This is a sneak preview of my page that will take a look at old pulp heroes. As I’ve stated on my About page I won’t be covering the obvious heroes like the Shadow, Doc Savage, etc. In keeping with my blog’s theme I’ll be looking at those forgotten pulp heroes and heroines that I feel deserve to be better known. We’ll start with Silver John, many of whose tales were collected in Who Fears The Devil?
SILVER JOHN – Created by fantasy and horror writer Manly Wade Wellman, Silver John heroically fought supernatural forces in the Appalachian Mountain communities of long ago. He was an itinerant musician and ballad singer who wandered on foot among towns isolated from each other by mountains and forests as riddled with unearthly menaces as Lovecraft’s Miskatonic River Valley. Silver John (no last name was ever given) was so-named because of the silver strings on his instrument of choice, a guitar, and because of the pure silver coins he carried in his pockets: in the universe of Silver John stories silver was a potent weapon against all unholy forces, not just werewolves.
Nothing compares to the feel of the Silver John stories. They are told in the first person from John’s perspective in dialect that is authentic for the region but that is never difficult to follow. It makes for a lyrical, almost poetic narrative that eventually takes on its own internal logic the more stories you read. Silver John faces a wild and unique assembly of monsters drawn from the Appalachian folklore that Wellman was steeped in. (The song The Devil Went Down To Georgia is based on the same type of Mountain Folk Tales) Oh, there is the occassional run-of-the mill ghost or werewolf thrown in, but largely our backwoods Kolchak faces creatures you will likely never have encountered before, and even when he confronts witches and warlocks, they are presented in off-kilter ways that make them seem fresh.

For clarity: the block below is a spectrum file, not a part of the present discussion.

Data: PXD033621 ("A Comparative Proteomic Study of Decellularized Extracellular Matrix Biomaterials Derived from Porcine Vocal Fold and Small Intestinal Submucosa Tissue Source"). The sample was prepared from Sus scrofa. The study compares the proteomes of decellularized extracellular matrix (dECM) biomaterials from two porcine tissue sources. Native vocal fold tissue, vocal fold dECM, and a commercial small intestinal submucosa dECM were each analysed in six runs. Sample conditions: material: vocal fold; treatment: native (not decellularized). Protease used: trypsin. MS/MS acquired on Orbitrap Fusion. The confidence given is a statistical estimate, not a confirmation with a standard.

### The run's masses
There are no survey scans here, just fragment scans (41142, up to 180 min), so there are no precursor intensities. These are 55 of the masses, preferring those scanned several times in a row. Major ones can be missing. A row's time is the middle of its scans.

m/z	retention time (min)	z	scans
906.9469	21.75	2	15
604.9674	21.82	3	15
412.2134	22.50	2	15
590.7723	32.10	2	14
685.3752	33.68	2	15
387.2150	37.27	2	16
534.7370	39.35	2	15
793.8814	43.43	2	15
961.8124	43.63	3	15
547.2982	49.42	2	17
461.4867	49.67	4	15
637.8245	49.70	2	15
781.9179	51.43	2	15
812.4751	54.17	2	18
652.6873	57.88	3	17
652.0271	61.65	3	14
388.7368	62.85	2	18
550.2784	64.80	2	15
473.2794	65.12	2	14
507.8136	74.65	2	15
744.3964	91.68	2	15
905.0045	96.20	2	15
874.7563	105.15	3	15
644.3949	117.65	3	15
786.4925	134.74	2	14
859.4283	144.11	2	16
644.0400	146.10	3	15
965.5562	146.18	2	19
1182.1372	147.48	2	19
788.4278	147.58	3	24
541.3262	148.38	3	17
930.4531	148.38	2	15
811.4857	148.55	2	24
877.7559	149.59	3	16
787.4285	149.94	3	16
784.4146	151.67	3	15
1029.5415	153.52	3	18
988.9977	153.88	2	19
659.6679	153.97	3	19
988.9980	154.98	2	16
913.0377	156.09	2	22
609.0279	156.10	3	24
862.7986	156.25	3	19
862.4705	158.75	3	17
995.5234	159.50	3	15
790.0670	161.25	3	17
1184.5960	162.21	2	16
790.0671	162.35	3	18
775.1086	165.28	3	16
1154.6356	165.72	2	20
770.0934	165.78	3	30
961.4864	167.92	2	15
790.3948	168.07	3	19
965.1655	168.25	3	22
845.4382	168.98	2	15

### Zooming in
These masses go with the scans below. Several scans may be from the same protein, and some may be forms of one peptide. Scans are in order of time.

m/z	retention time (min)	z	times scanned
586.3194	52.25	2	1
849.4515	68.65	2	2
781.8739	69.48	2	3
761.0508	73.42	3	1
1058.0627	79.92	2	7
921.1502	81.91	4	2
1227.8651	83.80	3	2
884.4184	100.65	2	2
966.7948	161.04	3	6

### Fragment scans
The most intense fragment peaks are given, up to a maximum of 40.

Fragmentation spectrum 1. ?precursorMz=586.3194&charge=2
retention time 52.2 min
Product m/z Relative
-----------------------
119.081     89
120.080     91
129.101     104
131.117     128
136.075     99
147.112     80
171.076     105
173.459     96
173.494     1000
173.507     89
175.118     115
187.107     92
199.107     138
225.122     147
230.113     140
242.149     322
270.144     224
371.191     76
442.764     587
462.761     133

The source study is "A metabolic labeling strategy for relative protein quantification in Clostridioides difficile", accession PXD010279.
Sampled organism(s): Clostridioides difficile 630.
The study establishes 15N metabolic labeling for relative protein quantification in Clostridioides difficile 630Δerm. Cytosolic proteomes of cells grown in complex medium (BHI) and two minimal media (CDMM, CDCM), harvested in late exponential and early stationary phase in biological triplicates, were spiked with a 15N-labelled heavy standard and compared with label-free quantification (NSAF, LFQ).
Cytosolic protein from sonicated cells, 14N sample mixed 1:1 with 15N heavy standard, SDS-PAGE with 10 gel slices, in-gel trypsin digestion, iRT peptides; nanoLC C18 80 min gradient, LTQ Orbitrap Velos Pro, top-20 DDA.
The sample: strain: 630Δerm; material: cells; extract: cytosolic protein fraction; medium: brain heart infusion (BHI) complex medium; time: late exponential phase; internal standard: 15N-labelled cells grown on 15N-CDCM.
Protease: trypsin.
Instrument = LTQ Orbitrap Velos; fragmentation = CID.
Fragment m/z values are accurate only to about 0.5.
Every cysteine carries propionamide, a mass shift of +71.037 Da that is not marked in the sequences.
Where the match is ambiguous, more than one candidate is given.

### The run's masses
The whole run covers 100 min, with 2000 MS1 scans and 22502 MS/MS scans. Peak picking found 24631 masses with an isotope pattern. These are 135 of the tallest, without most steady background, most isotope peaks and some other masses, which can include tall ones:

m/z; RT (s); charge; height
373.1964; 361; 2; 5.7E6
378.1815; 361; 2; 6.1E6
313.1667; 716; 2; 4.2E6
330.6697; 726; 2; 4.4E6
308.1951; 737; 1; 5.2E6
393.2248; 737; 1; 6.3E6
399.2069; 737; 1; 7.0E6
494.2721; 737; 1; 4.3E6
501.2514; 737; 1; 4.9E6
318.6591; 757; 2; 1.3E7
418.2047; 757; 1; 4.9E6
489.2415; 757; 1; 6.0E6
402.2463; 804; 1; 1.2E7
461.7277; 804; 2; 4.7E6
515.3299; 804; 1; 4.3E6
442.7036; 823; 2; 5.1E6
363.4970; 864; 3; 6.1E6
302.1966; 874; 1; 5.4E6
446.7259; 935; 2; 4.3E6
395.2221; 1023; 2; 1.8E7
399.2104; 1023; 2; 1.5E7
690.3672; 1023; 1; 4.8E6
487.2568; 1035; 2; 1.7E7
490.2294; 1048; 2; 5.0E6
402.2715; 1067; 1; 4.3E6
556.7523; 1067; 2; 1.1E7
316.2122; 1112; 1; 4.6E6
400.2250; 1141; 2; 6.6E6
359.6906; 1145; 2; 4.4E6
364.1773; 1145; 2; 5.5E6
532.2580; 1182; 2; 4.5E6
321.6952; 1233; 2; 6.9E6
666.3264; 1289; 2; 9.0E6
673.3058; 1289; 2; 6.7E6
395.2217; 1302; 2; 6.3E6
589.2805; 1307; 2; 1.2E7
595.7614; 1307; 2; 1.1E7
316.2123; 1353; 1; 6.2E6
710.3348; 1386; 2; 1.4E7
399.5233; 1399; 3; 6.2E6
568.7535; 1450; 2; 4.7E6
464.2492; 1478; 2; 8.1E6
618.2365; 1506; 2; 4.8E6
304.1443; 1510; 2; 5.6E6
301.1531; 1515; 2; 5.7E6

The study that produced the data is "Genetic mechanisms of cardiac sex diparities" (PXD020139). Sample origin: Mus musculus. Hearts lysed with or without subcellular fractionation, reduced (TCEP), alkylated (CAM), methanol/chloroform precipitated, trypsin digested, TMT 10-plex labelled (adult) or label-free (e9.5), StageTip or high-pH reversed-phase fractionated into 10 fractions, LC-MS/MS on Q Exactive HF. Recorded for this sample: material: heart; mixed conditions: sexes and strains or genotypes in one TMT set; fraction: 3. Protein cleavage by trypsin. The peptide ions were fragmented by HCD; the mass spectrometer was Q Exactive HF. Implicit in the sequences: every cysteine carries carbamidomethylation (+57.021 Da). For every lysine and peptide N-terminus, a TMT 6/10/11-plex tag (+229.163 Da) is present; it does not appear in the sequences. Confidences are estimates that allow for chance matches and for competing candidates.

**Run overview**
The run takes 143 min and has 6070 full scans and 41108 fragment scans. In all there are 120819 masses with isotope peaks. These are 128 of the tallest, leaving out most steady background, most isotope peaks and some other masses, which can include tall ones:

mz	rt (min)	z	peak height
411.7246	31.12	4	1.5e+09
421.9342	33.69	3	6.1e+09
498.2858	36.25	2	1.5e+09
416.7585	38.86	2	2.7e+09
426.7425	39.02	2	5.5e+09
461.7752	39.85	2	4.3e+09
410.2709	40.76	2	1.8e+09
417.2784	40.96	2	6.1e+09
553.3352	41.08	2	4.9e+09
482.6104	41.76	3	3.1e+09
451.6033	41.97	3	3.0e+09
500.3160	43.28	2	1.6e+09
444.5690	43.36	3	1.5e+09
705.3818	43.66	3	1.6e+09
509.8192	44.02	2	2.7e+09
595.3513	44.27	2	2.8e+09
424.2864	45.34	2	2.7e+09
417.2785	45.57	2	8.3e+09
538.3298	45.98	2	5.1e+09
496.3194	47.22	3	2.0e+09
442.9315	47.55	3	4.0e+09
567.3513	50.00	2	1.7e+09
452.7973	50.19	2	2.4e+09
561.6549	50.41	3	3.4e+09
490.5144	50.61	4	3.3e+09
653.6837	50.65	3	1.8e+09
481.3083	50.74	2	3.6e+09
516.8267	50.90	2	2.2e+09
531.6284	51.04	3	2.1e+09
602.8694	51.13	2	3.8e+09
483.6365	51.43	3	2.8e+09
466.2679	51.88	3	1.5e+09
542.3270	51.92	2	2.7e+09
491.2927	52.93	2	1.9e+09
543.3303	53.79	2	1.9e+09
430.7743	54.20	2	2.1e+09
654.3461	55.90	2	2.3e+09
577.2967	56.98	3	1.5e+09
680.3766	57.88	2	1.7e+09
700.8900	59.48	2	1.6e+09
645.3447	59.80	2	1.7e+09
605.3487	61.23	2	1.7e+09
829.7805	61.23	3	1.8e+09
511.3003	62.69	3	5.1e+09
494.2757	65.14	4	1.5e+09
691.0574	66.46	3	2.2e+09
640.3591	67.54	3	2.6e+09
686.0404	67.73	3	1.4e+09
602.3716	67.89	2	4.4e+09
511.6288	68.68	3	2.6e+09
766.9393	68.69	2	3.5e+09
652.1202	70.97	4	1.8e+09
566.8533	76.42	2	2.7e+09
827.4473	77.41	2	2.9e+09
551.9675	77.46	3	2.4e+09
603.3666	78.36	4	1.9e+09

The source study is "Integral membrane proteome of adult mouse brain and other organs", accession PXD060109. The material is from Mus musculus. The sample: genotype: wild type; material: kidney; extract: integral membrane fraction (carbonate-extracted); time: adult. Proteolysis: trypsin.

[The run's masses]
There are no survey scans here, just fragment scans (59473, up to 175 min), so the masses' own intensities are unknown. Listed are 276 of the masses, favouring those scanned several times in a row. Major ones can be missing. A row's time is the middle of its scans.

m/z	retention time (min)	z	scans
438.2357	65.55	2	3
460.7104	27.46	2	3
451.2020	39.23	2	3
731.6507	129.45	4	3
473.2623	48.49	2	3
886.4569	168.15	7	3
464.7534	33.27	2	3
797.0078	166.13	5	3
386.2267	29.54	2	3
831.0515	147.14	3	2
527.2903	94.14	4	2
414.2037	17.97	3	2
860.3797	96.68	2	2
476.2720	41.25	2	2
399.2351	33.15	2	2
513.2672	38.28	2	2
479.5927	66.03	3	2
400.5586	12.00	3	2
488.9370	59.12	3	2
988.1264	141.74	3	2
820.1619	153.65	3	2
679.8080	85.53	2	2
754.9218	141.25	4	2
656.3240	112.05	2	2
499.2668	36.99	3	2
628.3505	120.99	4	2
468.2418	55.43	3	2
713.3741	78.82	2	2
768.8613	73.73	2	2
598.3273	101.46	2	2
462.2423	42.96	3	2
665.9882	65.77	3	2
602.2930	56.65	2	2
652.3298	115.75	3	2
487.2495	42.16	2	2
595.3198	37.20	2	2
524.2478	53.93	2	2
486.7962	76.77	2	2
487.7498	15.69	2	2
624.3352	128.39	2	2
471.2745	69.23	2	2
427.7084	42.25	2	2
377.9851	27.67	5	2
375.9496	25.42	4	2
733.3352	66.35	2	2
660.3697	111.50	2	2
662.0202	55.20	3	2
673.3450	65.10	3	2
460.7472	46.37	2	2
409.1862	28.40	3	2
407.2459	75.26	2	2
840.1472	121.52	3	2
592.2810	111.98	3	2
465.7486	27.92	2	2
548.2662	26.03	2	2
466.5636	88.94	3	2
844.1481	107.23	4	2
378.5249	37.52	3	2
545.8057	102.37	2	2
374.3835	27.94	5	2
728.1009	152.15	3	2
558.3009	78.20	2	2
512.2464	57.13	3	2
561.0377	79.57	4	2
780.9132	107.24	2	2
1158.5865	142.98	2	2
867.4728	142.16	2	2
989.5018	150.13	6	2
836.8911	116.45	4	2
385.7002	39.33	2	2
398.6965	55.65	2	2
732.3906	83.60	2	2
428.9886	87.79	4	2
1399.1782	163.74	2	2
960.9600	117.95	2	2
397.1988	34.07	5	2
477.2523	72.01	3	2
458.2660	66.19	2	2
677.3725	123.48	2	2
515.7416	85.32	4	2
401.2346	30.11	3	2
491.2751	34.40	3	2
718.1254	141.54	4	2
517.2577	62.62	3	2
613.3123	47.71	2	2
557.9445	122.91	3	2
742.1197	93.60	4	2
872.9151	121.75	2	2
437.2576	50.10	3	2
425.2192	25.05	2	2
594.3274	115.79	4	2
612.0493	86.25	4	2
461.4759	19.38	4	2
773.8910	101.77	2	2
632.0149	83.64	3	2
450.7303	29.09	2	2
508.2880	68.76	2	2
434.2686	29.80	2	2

There are several Silver John short stories and vignettes, with those vignettes reading like written word equivalents of those pre-credit sequences from the Indiana Jones and James Bond movies. There were also five Silver John novels, but personally I think the nature of the tales works best in a short format.
The only thing I think Wellman did wrong in these stories was to specify a time period. In some later stories it is firmly established to be the 1950′s which I don’t like for two reasons:
1. Having it be the 1950′s makes the mannered way the characters speak seem incredibly outdated instead of quaint. (Trust me, the citizens of Mayberry look like sophisticated members of the Algonquin Round Table compared to the characters who populate the Silver John tales) Until one story specifically set the era in stone I was assuming it was sometime in the first two decades of the 20th Century.
2. More importantly, I think the stories work best when you can lose yourself in an indeterminate time period, like you can with Max Brand’s pulp westerns. Prior to it being fixed as the 1950′s I was admiring what I thought was Wellman’s clever way of obscuring the exact decade, with only the occassional reference to the existence of cars giving you a vague sense of period. Even John’s remarks about having fought “in that war overseas” could have been referring to any conflict from the Spanish American War, the Philippine War that followed, or ( I thought) at the latest World War One. When we are at last told point-blank that John fought in the Korean War it shatters that illusion and his mannerisms and speech patterns suddenly seem hickish, not charming. That’s a minor quibble, though, since we readers always take liberties with reading material in our own minds.
Though I’m an ardent skeptic I often recommend the Silver John stories to religious-minded co-workers who ask me for suggestions on stories that might be okay for their children to read. I do this with one warning: John’s adventures pit him against some very ghoulish creatures, and though his pure nature, native courage and simple faith always see him triumphant, there are some hair- raising moments along the way. People whose religious beliefs are offended by ANY mention of monsters and witchcraft, even when those dark forces are defeated, should stay away.
I have long been disappointed that NPR never did a series based on the Silver John stories. They cry out for audio presentation, with our imagination filling in the gaps that Wellman artfully leaves in his descriptions. The short stories are SO short, in fact, that even the longest of them could be polished off in a half hour, with many (especially the vignettes) being short enough that you could package two of them in a half hour slot. Barring NPR, though, I can’t believe these stories aren’t available in books-on- tape format.
KEEP CHECKING BACK AS I WILL PERIODICALLY GIVE A SYNOPSIS OF EACH OF THE SILVER JOHN SHORT STORIES AND VIGNETTES. AND YES, I’M INTENTIONALLY IGNORING THE HORRIBLE MOVIE BASED ON SILVER JOHN’S ADVENTURES.